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A recent study by a group at Ball State University in Indiana claims that significant muscle hypertrophy can be achieved with aerobic exercise. This piqued my interest because it has been well established that aerobic exercise is not an effective means of inducing muscle growth. Not only that, there is some evidence that muscle fibers may actually decrease in size to facilitate aerobic metabolism with long-term training. So I thought this study deserved a closer look.
The first thing to figure out is what exactly do they mean by aerobic exercise? They had untrained young (~20 years) and older-aged (~74 years) subjects work out three to four times per week on a stationary bike for 12 weeks. Exercise intensity was set according to each subject’s “heart rate reserve” (HRR). Your HRR is the difference between your resting heart rate and your predicted maximum heart rate. So the bike was set up so each subject pedaled for 20 minutes at 60% of their HRR initially and worked up to a maximum of 45 minutes at 80% HRR by the seventh week and then this intensity was maintained for the remaining five weeks. To give you a better idea of what 80% HRR means, it’s about 50% of your max heart rate.
At the end of 12 weeks, several different measurements of muscle size and function were taken. Of interest to us of course is the effect on muscle growth. Quadriceps muscle volume increased ~5% in younger and ~6% in older subjects. That’s nothing to sneeze at so I kept reading. Upon closer examination, it was only type-I (slow-twitch) fibers that actually grew. Type-II (fasttwitch) fibers actually shrunk in the younger subjects although this did not reach statistical significance by 12 weeks.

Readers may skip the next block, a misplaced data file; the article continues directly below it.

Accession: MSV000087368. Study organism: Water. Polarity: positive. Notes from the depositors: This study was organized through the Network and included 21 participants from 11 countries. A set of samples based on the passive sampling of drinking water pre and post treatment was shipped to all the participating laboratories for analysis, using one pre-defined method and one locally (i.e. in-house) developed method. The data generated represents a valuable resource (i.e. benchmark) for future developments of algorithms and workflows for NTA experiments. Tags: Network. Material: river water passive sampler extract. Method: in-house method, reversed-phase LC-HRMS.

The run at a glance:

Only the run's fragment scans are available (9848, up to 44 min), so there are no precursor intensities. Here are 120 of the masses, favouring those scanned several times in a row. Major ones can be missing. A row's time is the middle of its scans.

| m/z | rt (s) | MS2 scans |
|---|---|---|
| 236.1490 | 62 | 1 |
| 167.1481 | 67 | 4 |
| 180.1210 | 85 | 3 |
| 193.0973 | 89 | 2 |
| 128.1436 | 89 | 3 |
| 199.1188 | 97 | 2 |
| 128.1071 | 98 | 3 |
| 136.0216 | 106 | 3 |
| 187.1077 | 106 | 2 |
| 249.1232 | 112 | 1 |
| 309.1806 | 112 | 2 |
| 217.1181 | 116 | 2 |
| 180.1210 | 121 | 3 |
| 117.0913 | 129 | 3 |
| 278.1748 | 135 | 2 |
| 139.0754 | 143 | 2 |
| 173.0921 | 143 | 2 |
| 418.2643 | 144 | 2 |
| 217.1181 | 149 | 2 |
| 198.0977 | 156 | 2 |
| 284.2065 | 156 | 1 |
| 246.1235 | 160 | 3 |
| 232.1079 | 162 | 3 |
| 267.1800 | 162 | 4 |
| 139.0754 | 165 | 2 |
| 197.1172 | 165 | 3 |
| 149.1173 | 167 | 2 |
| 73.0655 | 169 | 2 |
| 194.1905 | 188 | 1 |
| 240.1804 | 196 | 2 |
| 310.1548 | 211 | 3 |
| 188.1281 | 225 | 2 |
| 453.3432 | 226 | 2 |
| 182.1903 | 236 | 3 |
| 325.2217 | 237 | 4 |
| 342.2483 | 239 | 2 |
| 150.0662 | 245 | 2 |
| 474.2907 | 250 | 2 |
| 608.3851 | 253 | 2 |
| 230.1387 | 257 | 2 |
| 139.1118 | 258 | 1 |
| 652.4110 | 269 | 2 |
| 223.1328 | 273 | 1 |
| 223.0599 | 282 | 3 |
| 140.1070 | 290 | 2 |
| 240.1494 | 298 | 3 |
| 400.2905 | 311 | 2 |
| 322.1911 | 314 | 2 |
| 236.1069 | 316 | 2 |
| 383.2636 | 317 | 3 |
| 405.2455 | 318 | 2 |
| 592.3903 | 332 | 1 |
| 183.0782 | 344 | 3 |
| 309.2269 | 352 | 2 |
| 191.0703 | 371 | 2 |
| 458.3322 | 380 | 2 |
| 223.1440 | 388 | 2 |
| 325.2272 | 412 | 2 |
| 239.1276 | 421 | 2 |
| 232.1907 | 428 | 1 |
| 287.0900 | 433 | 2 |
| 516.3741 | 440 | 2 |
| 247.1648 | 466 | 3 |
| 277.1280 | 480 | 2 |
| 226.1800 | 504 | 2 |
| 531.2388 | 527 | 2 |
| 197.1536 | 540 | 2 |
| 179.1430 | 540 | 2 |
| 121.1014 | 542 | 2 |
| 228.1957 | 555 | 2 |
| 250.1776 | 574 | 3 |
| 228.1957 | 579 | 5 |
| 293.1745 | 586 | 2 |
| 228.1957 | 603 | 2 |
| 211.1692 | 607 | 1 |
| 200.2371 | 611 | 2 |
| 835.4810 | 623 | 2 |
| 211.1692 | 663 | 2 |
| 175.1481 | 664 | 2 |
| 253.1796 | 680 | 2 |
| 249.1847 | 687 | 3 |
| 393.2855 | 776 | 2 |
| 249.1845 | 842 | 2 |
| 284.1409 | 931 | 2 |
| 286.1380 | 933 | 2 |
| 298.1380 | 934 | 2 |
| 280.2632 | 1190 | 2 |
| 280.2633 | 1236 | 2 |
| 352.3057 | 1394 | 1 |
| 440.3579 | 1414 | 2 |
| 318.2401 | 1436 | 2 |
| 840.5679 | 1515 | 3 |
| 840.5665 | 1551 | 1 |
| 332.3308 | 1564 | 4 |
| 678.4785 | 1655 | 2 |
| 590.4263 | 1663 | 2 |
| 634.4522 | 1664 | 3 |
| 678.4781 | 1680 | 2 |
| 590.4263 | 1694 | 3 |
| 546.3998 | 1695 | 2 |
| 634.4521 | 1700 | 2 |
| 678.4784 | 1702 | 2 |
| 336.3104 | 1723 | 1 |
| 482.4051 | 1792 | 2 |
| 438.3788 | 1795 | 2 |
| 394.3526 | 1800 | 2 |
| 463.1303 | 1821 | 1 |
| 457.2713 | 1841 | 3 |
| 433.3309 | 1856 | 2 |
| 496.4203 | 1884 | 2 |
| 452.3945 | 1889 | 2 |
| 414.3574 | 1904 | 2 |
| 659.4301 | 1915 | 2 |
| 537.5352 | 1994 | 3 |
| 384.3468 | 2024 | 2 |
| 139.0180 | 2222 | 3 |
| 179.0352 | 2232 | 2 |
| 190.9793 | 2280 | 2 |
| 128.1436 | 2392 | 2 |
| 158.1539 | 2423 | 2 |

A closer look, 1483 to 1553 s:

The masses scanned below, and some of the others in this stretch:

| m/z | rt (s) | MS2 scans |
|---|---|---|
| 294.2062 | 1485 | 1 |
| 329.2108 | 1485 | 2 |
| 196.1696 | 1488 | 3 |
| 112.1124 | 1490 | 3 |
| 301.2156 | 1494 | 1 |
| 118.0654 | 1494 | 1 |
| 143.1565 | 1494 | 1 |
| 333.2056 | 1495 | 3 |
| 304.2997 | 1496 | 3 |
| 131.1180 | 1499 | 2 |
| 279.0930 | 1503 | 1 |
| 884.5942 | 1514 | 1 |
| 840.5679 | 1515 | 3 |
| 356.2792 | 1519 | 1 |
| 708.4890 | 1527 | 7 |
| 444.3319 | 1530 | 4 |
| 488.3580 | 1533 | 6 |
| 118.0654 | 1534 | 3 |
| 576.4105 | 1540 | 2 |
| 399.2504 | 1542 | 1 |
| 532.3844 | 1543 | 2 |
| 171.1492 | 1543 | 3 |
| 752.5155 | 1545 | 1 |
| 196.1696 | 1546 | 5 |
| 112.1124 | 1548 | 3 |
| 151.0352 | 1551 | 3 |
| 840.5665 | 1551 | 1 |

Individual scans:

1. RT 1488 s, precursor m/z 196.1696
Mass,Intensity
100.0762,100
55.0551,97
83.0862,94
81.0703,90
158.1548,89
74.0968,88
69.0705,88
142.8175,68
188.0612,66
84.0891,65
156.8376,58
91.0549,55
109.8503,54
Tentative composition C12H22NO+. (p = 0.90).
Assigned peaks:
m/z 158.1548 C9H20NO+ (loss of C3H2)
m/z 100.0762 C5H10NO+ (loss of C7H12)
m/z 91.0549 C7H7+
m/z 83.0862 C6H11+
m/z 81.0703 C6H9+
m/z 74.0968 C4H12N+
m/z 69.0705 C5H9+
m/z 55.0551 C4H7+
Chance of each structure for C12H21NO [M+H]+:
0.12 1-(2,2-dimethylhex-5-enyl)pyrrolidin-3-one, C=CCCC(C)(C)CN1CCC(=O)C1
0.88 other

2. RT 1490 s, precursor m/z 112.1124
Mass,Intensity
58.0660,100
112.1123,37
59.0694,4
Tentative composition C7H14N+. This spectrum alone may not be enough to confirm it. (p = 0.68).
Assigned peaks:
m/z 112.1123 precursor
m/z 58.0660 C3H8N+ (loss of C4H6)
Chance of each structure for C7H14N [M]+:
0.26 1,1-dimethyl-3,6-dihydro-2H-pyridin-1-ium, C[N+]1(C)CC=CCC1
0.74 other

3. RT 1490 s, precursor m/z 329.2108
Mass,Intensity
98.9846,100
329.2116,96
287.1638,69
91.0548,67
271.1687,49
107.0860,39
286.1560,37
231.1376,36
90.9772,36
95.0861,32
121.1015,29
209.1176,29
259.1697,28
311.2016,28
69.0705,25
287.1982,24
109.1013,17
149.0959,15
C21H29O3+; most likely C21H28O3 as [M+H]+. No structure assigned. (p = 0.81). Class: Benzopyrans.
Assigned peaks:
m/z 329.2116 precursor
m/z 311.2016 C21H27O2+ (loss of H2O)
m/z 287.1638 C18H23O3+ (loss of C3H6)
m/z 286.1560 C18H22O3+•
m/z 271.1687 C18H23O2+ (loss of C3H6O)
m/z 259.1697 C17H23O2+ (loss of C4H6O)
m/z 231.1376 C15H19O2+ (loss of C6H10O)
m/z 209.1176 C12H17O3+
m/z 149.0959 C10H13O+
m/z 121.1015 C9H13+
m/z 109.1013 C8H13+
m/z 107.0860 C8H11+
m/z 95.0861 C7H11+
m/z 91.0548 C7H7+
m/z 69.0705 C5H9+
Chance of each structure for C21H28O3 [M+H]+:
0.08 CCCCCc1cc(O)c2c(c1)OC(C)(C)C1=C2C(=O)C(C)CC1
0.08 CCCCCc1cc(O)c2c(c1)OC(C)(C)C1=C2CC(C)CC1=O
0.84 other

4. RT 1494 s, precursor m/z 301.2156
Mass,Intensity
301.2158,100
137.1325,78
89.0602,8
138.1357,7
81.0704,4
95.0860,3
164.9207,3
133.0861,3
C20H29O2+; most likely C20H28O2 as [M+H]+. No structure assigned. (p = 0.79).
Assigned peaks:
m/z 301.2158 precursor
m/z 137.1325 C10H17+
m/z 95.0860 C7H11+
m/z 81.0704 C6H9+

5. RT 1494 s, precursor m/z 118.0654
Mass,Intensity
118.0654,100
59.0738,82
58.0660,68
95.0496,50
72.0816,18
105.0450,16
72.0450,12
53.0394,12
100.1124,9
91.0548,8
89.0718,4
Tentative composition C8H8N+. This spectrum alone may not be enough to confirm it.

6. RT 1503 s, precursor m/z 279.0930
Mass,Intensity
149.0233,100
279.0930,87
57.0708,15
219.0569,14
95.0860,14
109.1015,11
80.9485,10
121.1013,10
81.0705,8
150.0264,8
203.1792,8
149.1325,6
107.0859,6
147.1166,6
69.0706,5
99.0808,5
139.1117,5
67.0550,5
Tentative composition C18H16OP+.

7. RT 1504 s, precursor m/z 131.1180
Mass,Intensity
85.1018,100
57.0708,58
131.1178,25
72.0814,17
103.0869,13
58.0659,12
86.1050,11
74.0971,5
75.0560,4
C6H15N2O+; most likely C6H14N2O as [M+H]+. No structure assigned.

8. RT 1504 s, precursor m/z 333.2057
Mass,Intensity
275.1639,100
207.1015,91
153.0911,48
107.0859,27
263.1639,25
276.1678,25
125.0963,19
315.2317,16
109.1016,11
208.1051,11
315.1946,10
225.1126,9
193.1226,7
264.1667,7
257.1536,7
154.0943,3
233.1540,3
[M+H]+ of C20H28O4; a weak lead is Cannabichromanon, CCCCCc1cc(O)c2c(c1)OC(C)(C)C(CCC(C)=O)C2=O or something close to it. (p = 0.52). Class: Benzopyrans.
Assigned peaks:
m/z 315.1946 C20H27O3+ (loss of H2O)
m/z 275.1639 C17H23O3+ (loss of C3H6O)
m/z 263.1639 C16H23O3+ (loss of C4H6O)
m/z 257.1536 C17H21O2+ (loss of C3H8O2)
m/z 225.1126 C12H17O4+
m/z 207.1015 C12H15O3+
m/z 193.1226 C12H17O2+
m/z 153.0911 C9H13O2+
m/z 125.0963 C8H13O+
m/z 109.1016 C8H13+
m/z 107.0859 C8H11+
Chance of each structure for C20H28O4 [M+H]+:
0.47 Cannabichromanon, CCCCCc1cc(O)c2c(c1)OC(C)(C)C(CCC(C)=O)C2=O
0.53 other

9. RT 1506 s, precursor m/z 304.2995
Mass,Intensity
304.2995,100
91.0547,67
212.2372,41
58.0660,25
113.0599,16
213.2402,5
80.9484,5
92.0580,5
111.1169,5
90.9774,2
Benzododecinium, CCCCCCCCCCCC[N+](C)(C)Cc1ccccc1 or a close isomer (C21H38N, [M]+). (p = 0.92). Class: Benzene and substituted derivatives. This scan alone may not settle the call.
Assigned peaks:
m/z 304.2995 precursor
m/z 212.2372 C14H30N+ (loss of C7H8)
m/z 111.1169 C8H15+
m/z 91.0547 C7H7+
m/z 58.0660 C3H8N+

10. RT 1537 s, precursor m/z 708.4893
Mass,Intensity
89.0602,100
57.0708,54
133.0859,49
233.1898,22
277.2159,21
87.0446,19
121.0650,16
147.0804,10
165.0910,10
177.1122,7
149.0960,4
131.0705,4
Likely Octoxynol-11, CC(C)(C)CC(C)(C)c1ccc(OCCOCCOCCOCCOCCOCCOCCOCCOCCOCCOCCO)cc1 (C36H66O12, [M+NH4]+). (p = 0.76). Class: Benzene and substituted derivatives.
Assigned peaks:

After reading the study closely, I think the implied claim made by the title of the study, aerobic training induces skeletal muscle hypertrophy, probably requires an asterisk with the disclaimer, “only in untrained young and elderly men.” If you train your legs with weights regularly, jumping on a stationary bike and pedaling at 50% your max heart rate is not going to do jack to build mass in your quads. This is a perfect example of the Hypertrophy-Specifc Training principle, which states, “the effectiveness of any given load is determined by the condition of the tissue at the time the load is applied.” There is a load-stress and metabolic-stress threshold in muscle tissue that must be crossed for significant hypertrophy to occur. The process of adapting to that stress pushes this threshold up over time, rendering previous loads ineffective at inducing growth. If it weren’t so, we could all just skip the squat rack and jump on the bike until we had quads Tom Platz would be proud of. In the real word, it just ain’t so. To the authors’ credit, they do come clean in the final conclusion by clarifying that aerobic exercise should be considered a viable option for “combating the decline of aerobic capacity and loss of muscle mass that occurs with the normal aging process.” Until then, you and I will have to stick with good old weight training.